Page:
A steatite Egyptian scarab beetle amulet with incisedfeatures such as clypeus, prothorax and elytra marked by single lines. The reverse features various incised hieroglyphs, however these have been crudely rendered, making them nearly impossible to distinguish. Two clearer signs include the water jar hieroglyph (ḥs, hes) and a round sun-disk (r’, ra/re). The water jar translating as praise, whilst the sun-disk represented Ra. Thus, the scarab could be a dedication to the sun god Ra.
The scarab is pierced longitudinally for suspension.
Date: Circa 1550 - 1070 BC Period: New Kingdom Period Provenance: From the Gustave Mustaki collection, a collector of antiquities who amassed a large collection in Alexandria (Egypt). Condition: Fine condition.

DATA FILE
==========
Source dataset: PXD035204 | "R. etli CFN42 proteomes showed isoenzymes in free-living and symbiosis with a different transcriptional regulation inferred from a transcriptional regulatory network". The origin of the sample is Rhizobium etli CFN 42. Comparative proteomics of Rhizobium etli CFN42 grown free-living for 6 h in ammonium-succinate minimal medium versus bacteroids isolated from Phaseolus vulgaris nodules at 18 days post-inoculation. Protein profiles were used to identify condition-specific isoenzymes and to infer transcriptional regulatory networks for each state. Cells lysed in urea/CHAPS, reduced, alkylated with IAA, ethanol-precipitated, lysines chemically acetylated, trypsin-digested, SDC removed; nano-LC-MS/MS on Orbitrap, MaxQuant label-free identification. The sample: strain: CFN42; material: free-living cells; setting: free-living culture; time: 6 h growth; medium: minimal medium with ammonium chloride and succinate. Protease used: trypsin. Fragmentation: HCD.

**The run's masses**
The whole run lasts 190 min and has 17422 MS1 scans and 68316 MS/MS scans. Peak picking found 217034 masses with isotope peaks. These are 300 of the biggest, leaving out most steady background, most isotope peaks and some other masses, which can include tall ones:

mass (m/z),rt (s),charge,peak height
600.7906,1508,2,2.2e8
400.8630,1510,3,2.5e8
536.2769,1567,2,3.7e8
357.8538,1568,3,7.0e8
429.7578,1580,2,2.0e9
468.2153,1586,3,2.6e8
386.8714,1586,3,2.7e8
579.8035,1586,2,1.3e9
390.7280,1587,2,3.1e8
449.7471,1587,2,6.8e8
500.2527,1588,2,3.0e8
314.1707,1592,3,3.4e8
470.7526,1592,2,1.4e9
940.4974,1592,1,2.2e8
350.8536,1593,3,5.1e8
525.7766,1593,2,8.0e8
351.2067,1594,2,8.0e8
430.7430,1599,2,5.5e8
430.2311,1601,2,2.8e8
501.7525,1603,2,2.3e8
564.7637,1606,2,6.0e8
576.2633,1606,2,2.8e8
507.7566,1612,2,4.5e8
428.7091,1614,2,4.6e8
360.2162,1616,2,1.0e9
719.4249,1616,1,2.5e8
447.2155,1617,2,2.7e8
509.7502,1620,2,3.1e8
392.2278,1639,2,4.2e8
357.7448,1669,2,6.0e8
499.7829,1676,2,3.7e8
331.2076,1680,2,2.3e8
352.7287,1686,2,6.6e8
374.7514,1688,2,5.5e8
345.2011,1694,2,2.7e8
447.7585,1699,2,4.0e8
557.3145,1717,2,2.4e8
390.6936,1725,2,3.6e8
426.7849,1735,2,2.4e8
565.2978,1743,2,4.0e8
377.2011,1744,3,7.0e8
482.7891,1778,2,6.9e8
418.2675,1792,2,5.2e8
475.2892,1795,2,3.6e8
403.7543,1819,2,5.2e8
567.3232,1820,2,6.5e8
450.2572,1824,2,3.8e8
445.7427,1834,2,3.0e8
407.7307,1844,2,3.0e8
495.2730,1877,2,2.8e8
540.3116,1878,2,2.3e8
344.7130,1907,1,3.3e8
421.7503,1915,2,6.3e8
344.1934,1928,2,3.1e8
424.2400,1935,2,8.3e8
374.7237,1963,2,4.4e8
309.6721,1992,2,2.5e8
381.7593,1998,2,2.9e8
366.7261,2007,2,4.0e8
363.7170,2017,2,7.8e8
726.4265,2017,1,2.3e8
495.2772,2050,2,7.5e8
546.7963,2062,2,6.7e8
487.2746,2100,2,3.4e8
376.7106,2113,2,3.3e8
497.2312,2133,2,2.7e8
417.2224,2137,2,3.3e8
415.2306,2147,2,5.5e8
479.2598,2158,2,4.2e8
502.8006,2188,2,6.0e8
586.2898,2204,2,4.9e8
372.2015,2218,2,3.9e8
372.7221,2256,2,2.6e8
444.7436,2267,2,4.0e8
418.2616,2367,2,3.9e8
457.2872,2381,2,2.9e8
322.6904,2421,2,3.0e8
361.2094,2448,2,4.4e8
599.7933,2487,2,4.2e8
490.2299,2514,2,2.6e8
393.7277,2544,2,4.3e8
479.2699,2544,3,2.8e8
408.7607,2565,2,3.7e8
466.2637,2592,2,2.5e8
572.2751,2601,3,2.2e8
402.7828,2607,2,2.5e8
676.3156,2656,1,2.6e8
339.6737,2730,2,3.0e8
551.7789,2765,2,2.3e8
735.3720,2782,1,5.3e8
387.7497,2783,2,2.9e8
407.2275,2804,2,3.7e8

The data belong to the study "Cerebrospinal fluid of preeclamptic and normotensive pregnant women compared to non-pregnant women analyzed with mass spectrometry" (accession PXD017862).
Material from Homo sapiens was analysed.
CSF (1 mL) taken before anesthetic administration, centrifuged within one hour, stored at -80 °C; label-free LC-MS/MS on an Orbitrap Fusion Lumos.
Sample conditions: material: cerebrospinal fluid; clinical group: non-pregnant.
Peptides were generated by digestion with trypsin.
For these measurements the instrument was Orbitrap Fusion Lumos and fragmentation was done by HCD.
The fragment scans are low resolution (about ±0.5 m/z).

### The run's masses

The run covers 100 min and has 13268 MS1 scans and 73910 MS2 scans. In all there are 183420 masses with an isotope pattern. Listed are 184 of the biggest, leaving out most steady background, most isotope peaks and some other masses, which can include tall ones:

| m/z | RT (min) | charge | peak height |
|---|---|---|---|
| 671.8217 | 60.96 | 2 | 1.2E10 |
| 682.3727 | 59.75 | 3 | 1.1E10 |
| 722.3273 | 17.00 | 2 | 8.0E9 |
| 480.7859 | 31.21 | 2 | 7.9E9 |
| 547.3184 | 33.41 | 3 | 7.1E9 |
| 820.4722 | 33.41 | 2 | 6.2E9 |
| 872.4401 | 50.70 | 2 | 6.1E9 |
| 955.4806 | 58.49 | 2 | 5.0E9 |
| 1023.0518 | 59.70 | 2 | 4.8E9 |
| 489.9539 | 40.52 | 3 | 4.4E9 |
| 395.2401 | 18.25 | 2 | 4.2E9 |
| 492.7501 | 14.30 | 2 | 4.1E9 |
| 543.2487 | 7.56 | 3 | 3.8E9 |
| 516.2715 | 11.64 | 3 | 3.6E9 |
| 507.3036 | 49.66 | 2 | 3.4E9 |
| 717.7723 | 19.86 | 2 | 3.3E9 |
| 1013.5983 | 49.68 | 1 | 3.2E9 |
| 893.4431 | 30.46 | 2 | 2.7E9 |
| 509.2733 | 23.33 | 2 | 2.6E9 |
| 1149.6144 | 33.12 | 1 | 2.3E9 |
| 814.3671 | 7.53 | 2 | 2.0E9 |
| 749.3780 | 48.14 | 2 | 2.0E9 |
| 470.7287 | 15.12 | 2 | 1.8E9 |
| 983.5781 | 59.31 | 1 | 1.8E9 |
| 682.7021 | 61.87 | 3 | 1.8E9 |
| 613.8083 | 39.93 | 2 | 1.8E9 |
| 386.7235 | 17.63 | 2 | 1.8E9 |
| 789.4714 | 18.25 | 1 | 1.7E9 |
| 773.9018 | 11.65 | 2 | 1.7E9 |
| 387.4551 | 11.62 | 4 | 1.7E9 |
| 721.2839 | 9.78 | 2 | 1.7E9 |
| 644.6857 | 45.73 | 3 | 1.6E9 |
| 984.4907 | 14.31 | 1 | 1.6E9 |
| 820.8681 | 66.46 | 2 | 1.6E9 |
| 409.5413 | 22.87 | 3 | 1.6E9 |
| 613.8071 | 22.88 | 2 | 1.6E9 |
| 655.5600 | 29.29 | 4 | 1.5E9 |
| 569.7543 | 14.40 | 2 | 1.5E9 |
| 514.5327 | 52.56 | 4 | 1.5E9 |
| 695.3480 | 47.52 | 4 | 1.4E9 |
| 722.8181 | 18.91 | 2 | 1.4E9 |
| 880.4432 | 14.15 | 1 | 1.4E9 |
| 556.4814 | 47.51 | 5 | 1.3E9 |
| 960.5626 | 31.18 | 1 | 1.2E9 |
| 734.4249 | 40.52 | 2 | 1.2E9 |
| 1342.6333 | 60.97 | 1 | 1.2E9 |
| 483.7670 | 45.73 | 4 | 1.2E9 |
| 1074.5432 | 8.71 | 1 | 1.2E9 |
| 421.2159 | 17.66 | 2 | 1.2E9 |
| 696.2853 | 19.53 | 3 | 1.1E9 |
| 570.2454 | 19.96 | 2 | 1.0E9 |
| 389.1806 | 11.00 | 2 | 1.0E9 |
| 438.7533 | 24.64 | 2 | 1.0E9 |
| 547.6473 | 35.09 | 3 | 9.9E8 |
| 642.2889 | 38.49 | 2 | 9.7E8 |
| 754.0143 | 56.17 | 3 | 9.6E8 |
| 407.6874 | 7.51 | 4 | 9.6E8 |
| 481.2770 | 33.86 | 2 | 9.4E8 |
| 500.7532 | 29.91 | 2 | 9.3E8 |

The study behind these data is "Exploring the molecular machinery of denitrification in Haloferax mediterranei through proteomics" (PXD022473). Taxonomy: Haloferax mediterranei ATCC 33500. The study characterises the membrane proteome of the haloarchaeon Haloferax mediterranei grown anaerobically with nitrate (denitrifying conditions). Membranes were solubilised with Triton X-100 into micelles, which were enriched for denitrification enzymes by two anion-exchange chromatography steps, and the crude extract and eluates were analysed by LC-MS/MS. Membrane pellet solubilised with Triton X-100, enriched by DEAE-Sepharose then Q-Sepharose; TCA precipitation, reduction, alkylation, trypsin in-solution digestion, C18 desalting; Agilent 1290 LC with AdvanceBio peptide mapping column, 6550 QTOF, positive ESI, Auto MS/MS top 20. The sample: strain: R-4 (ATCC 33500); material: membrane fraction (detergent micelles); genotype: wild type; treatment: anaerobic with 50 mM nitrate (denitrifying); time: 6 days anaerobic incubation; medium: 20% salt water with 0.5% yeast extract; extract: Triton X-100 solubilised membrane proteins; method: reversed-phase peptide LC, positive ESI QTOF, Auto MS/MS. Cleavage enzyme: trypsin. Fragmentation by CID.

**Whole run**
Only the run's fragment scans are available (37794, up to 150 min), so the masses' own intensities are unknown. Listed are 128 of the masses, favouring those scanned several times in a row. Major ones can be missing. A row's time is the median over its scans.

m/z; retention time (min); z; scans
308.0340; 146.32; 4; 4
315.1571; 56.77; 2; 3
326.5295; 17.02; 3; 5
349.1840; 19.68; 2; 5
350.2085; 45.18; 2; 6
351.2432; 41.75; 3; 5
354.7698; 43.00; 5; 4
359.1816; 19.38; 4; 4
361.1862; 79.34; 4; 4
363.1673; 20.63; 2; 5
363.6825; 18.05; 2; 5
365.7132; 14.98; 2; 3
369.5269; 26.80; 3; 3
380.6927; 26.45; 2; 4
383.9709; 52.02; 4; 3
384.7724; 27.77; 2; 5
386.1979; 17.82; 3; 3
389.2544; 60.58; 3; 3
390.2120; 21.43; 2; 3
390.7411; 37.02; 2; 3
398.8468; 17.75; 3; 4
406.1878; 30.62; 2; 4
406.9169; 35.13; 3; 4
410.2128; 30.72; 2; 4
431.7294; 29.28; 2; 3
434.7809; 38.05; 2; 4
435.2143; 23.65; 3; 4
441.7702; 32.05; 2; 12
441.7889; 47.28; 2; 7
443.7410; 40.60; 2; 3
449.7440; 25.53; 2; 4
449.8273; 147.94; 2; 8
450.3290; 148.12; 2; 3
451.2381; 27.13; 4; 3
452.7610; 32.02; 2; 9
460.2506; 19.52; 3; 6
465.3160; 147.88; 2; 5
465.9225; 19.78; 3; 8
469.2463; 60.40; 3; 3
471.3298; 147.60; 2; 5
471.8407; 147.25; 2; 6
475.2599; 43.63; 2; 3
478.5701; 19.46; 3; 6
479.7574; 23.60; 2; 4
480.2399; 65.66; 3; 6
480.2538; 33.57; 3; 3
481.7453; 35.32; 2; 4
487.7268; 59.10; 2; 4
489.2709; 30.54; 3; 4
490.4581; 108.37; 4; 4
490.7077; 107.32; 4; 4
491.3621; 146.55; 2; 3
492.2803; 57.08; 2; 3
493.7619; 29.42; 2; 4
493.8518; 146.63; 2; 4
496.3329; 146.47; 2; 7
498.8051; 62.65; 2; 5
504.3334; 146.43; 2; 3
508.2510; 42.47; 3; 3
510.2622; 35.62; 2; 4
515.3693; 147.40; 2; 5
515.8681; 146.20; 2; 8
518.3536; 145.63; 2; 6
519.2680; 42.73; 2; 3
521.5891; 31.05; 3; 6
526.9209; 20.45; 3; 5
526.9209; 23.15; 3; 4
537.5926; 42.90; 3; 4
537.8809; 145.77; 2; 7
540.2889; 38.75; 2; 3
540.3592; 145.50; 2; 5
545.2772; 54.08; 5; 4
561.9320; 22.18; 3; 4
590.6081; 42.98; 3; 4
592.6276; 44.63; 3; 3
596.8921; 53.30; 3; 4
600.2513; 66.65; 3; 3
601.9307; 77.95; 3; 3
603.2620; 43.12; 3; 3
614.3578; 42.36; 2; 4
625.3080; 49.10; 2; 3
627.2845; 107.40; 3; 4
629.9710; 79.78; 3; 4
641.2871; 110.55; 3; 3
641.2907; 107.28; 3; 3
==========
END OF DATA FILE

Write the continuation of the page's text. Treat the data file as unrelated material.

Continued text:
The ancient Egyptians believed the Scarabeus Beetle was able to regenerate itself spontaneously from cow dung, which these beetles could be observed rolling into small balls and burying. Consequently, the scarab came to symbolise a spontaneous continuation of the life cycle. The Egyptians regarded the scarab as an embodiment of the creator god, who was accordingly self-engendered.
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